IL-1 is purported to be a proximal mediator in the cascade leading to septic shock. To characterize its hemodynamic effects and to ascertain whether its blockade would ameliorate the deleterious consequences of sepsis, an IL-1 receptor antagonist (IL-1ra) was administered to 16 anesthetized, mechanically ventilated piglets that received a continuous infusion of group B streptococci (GBS) (7.5 x 107 colony-forming units/kg/min). Systemic (Psa), pulmonary artery (Ppa), and wedge (Pwp) pressures and cardiac output were measured pre-GBS and every 30 min during GBS infusion. After 15 min of bacterial infusion the control group received normal saline, whereas the treatment group received a bolus of IL-1ra (40 mg/kg) followed by a continuous infusion of IL-1ra (60 μg/kg/min). In comparing IL-1ra-treated animals with controls from the 15-min GBS baseline to the succeeding septic study period (45-120 min), the following treatment effects were noted (120- min values shown): mean Psa remained elevated in treatment compared with control animals (12.7 ± 2.5 versus 9 ± 3.5 kPa; p < 0.001) as did CO (0.21 ± 0.07 versus 0.13 ± 0.08 L/min/kg; p < 0.001). Pwp decreased in the treatment compared to the control group over the study period (1 ± 0.3 versus 1.6 ± 0.7 kPa; p < 0.02). Mean Ppa and mean Pra were not different between groups over time. Median lengths of survival was significantly longer (p = 0.04) in treated (226 min) compared with control animals (150 min). These data suggest that IL-1 plays an important role in GBS sepsis and septic shock, and that IL-1ra may in part ameliorate the cardiovascular alterations associated with GBS sepsis in the neonate.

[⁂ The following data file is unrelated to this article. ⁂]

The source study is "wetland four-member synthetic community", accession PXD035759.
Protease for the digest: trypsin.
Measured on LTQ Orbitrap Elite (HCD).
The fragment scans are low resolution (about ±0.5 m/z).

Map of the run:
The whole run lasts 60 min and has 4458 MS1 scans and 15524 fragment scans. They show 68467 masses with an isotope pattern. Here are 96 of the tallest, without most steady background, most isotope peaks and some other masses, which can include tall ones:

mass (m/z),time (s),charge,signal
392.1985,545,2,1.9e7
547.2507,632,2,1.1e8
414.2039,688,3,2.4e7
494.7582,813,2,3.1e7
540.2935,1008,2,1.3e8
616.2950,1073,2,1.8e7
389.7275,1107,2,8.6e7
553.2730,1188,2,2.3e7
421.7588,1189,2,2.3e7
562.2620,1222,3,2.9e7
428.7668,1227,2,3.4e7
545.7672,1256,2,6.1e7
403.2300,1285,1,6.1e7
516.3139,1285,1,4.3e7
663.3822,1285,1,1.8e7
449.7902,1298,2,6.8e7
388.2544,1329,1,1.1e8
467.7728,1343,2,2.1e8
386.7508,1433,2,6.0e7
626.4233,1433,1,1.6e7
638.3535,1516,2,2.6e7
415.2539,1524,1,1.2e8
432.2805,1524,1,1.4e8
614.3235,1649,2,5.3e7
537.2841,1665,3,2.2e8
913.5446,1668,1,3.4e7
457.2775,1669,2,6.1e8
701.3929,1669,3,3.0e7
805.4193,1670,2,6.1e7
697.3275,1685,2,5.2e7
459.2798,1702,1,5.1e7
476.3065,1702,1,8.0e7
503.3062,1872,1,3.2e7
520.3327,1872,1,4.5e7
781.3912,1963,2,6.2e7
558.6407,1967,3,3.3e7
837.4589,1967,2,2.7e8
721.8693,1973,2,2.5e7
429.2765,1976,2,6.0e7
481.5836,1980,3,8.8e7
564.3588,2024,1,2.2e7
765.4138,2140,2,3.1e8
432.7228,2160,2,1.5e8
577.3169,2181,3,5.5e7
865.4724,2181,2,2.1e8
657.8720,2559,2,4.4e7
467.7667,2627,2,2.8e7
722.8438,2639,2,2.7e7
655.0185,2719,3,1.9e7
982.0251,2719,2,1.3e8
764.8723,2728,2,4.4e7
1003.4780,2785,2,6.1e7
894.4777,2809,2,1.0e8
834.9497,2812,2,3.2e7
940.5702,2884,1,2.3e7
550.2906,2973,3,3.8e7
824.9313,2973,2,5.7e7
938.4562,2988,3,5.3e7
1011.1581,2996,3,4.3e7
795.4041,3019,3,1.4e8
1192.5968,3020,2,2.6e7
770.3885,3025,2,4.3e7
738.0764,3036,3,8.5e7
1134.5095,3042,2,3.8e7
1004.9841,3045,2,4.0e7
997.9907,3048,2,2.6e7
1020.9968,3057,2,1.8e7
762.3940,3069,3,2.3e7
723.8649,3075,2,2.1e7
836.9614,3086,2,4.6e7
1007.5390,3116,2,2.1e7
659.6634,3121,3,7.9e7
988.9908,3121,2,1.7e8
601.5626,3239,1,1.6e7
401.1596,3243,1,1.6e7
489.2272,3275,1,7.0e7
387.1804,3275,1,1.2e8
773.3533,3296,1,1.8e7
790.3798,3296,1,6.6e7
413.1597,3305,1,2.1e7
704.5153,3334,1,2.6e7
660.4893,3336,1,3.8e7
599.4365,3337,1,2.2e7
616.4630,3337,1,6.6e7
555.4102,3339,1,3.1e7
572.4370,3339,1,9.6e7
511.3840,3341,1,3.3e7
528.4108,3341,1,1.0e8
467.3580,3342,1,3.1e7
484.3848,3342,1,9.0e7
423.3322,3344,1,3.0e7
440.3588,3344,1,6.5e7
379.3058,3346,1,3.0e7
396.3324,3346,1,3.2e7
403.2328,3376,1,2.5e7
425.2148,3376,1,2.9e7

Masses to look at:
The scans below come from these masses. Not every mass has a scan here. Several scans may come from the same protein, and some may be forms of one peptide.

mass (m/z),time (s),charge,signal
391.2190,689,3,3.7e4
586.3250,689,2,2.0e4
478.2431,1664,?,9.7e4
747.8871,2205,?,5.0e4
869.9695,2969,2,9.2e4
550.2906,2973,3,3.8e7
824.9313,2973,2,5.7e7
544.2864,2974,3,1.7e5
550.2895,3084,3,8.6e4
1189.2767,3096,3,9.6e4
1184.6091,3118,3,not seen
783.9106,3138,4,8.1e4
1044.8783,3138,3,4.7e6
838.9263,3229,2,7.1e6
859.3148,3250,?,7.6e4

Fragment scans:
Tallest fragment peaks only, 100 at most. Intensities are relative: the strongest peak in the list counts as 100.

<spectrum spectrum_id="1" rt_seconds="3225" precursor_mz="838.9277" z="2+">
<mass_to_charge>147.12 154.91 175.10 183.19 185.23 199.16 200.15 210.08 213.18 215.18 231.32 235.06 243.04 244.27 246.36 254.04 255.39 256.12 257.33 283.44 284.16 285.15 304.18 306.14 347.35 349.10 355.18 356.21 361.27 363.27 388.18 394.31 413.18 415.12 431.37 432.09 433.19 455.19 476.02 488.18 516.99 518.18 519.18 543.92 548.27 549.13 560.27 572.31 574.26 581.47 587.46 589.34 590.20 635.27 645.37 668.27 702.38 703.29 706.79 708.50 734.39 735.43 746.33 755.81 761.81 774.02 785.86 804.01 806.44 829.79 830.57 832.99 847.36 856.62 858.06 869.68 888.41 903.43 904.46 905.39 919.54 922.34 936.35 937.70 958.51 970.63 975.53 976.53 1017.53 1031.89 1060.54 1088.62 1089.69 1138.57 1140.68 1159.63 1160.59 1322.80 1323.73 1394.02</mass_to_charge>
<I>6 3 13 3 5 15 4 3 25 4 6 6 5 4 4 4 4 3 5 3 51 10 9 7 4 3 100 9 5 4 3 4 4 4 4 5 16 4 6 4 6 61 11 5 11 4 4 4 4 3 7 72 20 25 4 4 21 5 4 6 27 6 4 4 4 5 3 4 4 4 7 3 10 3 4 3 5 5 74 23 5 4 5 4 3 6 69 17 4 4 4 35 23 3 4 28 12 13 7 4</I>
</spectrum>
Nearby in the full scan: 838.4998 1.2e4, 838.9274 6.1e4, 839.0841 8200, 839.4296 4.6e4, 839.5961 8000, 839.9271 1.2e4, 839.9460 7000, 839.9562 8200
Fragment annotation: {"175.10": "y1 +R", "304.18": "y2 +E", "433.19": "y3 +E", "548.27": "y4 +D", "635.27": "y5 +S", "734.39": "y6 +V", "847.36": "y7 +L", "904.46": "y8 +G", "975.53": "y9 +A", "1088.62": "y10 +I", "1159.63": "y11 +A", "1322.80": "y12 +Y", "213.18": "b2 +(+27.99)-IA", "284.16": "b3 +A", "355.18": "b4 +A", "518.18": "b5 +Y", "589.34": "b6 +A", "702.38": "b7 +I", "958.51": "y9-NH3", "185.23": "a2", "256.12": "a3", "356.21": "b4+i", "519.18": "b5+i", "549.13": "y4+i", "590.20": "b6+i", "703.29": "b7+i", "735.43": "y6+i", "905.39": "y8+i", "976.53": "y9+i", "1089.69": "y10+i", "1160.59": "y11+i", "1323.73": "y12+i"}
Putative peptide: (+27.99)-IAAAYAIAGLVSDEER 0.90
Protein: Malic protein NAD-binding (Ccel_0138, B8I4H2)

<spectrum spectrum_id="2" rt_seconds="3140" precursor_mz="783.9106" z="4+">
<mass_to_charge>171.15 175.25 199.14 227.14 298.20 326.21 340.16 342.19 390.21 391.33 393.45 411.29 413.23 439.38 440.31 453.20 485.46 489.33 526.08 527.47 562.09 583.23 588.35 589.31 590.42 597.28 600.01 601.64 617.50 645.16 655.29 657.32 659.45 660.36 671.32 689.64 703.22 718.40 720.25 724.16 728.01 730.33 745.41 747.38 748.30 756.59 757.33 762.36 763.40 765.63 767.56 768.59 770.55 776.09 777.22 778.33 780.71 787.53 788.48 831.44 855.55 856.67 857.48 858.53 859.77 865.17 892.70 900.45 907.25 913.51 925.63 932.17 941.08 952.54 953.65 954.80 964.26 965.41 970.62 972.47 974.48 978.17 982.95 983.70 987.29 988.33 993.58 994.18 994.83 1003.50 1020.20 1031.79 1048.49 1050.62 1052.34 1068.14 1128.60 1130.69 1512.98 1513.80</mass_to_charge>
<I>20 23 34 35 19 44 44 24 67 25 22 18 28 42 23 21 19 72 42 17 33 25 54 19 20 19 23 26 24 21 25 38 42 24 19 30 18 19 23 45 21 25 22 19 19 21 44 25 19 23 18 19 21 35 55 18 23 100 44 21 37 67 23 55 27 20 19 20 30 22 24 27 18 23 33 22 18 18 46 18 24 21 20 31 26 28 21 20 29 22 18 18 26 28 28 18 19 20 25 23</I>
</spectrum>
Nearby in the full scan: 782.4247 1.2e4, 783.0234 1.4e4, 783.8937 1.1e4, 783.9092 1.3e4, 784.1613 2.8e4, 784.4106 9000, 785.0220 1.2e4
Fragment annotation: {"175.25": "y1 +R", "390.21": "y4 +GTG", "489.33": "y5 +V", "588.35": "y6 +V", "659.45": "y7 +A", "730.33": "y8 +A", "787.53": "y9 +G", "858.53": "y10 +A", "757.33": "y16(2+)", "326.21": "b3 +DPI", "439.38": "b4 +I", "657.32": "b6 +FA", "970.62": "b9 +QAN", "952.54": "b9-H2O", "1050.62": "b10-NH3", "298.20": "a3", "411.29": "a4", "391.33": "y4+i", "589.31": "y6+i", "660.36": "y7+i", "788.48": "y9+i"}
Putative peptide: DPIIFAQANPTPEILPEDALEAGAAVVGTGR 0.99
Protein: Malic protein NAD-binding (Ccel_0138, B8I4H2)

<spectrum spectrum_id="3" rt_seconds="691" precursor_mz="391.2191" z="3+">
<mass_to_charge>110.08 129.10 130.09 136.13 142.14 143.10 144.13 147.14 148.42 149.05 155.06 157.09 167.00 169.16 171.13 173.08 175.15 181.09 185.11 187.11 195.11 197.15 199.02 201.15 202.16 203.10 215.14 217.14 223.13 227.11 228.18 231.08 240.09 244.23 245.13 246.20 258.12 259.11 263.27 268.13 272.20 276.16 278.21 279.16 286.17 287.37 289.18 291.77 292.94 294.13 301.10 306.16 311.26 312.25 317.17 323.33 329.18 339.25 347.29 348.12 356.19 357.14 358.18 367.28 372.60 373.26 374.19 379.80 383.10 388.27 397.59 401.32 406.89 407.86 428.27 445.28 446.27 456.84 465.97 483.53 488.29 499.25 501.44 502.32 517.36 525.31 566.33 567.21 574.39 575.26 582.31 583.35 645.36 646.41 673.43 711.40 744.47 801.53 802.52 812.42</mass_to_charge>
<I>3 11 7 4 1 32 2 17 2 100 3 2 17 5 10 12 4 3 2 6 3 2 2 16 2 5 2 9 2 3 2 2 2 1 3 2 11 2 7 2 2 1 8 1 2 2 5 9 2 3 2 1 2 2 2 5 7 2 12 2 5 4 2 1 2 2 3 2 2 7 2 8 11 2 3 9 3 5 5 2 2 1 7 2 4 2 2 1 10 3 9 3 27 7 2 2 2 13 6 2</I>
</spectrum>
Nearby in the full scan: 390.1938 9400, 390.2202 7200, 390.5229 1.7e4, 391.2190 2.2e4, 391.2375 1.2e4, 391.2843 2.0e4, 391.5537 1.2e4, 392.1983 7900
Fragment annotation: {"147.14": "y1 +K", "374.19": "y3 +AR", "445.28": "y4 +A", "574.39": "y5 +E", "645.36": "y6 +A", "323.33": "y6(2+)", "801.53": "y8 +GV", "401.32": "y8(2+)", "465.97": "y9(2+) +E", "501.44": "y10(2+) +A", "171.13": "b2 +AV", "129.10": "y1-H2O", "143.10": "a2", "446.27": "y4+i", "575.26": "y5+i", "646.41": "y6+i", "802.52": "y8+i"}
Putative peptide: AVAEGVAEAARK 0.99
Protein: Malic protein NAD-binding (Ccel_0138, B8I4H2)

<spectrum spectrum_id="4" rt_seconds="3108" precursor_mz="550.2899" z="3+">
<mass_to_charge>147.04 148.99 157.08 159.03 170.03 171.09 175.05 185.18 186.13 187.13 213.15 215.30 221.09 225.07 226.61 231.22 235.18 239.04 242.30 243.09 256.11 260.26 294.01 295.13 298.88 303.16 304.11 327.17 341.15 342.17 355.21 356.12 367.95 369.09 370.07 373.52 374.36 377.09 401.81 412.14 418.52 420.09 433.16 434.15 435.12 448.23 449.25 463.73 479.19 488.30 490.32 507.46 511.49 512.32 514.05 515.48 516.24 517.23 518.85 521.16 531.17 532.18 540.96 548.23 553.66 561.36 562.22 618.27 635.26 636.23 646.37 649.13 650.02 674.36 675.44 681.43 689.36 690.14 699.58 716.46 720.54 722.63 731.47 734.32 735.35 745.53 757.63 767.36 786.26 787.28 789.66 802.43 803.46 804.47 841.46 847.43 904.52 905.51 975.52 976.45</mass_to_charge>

ASJC Scopus subject areas
- Pediatrics, Perinatology, and Child Health